Well, physics won’t tell you what the purpose of life is, whether there is one god or 5000 gods or no god at all, or if there is life after death. It deals with what is accessible to our senses, and that which is testable. Religions seek to explain why we are here and where we will go after this life. Take your pick from fifty different versions of religion but that is not the concern of physics.
But a person can ask why a law is the way it is and not in another way. Why can’t we describe the world in another way?
That’s because we make observations. On the basis of those observations, we deduce laws. Then, on the basis of those laws, we make predictions to see whether we have correctly deduced the laws of physics. And if our predictions match with observations and experiments, only then we are confident that our description is good. Otherwise, we keep searching for more accurate and wider-ranging laws.
If there are intelligent sentient beings elsewhere in the universe, then the laws they will have deduced cannot be different from the ones we have.
So, when you look at falling objects, you see ‘something’ is pulling them down. What is that thing? It turns out to be gravity. At a deeper level, as Einstein showed, gravity turns out to be the curvature of space and time. Space and time curve because of matter. So, in this way, we are able to understand gravity itself on the basis of mathematical principles and just a few suppositions. We make hypotheses and see how they work. We become confident in our understanding of the universe when we see that the hypotheses lead to correct results. Those who live a million light-years away cannot have a different understanding of gravity.
This is how the scientific method works. And it works not just for physics but for every area of physical science. It also works, even if partially, for the matters of society. Although social sciences are not predictive in the sense of physical sciences, you can understand a lot about society using the assumption that the world is understandable, and then trying to see what the laws behind it could be. This is how intelligent beings work.
So, humans are intelligent beings. How different are we from the other primates out there?
We are a highly evolved form of primates. We certainly have many of their negative characteristics such as territoriality – being possessive about land and fighting over it. Like primates, humans are programmed for aggression and competition. Those traits were essential for an animal to survive in the jungle. But humans have gone far beyond that in so many ways. Based on the principle of cooperation, we have learned to live together and form complex societies. Cooperation among animals cannot even be remotely compared to that among humans. Animals have only basic levels of communication.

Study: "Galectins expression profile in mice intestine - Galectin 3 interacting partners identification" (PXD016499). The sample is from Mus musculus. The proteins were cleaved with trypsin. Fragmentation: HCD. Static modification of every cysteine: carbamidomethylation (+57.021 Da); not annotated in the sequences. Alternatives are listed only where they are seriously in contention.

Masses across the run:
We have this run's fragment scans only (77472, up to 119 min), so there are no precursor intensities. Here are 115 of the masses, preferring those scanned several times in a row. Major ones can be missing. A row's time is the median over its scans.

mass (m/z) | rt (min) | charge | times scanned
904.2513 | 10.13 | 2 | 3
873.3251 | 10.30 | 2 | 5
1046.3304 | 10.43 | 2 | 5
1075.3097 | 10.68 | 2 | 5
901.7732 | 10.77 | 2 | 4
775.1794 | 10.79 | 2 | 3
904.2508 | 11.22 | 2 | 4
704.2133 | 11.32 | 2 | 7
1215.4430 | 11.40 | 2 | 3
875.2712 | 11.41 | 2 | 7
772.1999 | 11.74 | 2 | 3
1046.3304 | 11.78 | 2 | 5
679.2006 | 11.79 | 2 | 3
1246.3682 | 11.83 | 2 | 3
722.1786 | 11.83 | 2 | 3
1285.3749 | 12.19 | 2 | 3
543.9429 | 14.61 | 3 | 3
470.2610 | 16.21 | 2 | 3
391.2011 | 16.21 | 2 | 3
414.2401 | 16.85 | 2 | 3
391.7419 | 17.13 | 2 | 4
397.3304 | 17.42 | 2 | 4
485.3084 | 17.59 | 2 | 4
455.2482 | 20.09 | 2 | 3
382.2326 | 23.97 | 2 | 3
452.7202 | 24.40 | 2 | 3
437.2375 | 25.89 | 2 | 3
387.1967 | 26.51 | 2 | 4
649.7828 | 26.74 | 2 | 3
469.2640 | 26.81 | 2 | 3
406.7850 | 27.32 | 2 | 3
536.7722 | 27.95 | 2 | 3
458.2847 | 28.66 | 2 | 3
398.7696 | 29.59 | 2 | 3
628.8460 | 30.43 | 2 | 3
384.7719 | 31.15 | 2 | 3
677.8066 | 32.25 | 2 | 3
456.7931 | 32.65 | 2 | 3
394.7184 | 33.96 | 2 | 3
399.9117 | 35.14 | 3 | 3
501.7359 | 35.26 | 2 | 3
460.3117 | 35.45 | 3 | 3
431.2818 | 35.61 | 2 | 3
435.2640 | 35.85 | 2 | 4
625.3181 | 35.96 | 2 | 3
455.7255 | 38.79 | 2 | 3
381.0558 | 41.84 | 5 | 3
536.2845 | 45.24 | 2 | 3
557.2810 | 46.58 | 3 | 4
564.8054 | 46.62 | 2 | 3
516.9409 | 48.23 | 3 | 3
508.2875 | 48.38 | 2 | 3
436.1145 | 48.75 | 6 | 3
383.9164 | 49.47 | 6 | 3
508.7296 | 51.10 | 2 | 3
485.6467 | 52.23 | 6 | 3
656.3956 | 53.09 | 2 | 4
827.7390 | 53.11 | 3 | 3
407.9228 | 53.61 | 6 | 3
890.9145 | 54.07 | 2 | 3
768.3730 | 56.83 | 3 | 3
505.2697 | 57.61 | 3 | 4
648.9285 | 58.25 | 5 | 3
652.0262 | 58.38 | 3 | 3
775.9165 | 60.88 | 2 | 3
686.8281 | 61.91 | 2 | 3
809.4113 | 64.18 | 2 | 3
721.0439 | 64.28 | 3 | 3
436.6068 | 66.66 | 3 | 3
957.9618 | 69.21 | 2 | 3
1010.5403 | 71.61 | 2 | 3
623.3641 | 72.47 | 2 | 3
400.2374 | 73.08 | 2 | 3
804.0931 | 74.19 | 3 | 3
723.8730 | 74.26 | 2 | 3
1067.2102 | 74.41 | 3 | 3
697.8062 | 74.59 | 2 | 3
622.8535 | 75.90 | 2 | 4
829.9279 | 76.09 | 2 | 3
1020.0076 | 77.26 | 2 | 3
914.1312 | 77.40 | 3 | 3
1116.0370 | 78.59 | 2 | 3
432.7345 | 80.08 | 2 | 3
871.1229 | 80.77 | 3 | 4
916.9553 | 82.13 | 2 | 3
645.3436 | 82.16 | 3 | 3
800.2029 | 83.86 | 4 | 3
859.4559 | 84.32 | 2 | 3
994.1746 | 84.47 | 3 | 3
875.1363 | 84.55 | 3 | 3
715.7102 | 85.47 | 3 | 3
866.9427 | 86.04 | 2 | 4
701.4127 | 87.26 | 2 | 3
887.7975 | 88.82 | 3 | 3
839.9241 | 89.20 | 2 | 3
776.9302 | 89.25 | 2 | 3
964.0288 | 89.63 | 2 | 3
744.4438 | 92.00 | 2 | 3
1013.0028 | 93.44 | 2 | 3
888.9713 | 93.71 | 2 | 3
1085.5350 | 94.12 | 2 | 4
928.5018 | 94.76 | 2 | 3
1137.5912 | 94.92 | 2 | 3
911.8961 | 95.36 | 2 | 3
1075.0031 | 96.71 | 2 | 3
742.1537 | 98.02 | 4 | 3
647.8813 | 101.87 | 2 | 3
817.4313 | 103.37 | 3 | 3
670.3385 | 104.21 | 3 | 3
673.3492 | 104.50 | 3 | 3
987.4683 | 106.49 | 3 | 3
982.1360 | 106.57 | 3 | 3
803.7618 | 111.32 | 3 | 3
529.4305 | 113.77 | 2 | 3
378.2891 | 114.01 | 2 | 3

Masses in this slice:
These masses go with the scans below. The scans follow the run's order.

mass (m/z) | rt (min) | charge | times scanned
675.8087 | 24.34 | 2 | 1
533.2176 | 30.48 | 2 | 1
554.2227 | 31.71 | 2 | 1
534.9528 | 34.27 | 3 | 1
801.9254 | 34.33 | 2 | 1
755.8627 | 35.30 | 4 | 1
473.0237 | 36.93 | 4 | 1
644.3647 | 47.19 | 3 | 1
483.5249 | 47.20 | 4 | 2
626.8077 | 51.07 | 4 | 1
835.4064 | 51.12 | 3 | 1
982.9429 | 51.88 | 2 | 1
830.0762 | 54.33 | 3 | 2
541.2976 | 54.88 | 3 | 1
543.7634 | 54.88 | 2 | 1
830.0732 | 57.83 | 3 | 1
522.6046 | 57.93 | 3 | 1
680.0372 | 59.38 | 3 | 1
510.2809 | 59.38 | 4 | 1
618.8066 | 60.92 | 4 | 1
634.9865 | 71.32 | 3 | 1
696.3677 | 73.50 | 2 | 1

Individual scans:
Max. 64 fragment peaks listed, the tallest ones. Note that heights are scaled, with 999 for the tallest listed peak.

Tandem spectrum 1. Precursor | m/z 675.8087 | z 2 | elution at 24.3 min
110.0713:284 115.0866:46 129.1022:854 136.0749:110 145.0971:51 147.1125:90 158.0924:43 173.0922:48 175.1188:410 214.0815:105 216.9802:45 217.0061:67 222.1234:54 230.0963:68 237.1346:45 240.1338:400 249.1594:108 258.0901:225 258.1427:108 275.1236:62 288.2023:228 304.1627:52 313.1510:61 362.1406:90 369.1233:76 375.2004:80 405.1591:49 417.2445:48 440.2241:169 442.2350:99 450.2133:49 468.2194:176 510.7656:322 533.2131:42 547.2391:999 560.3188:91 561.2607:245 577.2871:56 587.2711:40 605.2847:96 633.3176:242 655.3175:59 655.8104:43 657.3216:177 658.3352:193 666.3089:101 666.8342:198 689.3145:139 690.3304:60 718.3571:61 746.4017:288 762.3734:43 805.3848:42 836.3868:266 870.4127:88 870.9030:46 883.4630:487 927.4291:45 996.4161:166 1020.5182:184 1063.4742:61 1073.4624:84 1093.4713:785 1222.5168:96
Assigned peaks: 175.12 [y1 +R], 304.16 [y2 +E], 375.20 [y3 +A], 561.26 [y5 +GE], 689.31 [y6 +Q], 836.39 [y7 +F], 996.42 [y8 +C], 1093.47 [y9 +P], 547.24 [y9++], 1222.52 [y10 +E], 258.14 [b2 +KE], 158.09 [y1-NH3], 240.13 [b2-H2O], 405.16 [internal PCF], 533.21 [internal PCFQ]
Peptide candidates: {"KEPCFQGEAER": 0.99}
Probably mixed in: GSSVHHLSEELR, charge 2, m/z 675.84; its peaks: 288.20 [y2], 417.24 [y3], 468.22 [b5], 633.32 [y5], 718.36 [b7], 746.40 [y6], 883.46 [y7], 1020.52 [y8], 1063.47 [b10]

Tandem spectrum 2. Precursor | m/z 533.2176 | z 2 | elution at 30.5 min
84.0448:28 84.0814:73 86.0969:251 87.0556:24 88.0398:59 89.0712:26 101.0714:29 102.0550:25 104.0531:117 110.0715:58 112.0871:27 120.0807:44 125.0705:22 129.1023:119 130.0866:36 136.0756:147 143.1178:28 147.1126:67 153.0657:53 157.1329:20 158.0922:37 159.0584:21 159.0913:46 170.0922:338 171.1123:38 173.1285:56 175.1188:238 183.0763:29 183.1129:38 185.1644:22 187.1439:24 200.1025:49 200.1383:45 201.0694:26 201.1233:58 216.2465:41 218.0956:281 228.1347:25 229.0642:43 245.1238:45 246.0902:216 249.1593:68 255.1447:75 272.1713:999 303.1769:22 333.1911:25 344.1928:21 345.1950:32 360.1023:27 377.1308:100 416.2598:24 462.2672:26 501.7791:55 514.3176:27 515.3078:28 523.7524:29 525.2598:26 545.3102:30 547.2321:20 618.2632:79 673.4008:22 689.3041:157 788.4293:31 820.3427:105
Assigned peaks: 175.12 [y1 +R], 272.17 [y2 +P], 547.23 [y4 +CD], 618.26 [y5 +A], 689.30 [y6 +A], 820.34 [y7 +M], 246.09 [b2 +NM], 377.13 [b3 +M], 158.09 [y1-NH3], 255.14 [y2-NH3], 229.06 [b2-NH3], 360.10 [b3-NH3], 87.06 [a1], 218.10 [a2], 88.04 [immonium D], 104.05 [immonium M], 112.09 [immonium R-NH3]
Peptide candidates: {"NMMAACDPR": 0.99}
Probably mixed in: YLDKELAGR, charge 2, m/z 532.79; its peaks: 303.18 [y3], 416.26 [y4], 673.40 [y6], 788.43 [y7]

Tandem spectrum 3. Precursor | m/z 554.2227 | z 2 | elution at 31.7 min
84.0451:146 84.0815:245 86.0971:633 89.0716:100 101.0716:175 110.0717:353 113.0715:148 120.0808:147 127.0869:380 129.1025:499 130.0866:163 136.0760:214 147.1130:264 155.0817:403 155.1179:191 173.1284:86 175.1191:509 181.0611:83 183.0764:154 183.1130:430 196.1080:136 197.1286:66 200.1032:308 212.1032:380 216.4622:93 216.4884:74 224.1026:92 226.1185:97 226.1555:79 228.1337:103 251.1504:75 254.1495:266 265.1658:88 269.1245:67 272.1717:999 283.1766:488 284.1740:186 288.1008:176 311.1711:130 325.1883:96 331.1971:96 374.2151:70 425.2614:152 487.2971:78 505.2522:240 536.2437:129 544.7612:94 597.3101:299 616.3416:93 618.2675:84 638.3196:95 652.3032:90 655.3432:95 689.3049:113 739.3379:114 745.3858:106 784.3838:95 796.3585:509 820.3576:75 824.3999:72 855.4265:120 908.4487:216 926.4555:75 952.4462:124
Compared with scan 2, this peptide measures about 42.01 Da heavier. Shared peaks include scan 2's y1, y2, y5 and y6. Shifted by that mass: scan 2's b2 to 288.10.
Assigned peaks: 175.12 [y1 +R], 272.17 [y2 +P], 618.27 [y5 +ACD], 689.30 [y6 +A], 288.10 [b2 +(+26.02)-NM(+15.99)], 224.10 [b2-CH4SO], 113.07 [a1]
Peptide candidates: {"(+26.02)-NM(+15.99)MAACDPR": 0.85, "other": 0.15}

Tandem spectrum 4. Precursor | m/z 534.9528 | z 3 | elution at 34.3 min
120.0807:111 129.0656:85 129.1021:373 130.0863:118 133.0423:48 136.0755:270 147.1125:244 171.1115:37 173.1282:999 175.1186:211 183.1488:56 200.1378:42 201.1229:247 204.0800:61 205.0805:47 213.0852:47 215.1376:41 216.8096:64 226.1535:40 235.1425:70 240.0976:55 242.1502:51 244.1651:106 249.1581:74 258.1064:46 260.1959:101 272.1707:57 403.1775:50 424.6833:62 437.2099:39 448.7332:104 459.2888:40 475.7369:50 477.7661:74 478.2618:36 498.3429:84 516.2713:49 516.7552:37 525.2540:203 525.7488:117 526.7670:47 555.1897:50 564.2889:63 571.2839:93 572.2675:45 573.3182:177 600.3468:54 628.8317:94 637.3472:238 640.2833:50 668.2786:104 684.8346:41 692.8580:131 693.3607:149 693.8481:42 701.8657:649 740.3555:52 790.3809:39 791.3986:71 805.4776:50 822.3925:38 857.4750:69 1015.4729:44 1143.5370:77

For effective communication, one needs to have a language. Animals only have a very limited repertoire of expressions and don’t know about grammar or syntax. With grunts and groans and squeaks and chirps, they can convey some signals. Humans have highly sophisticated language skills, a result of our superior brains. Language is really why we can communicate and organize. Without this, there would obviously be no physics, no science, no civilization.
How does mathematics evolve?
Mathematics thrives in minds best capable of abstraction. We look at things around us and we deduce certain principles from them. Our experience then allows us to generalize it, and raise it to the level of an abstract principle. For example, I can add two apples to two apples and get four apples. I then see that whenever I add two things to two things, I always get four things. Thereafter we arrive at the abstract concept of numbers. Through a definite set of rules, we define the usual integers and then we go on to define other kinds of numbers including some pretty bizarre ones.
Mathematics is the creation of the human mind
For example, until 200 years ago there was no number around us that, when multiplied by itself, gave you minus one. So, someone invented the symbol called iota. By definition iota multiplied by itself gives you minus one. So, poof, a new kind of number entered our vocabulary! It turned out to be absolutely essential for solving certain equations that were otherwise unsolvable. That’s how we could solve what are called differential equations. Without iota, it would have been impossible to have predicted the existence of radio waves or to have understood their properties. The creation of new types of numbers doesn’t stop here. In seeking to understand elementary particles, people have invented numbers such that A times B is equal to minus B times A. Although such numbers don’t really exist, we force them to exist. They live only in our minds.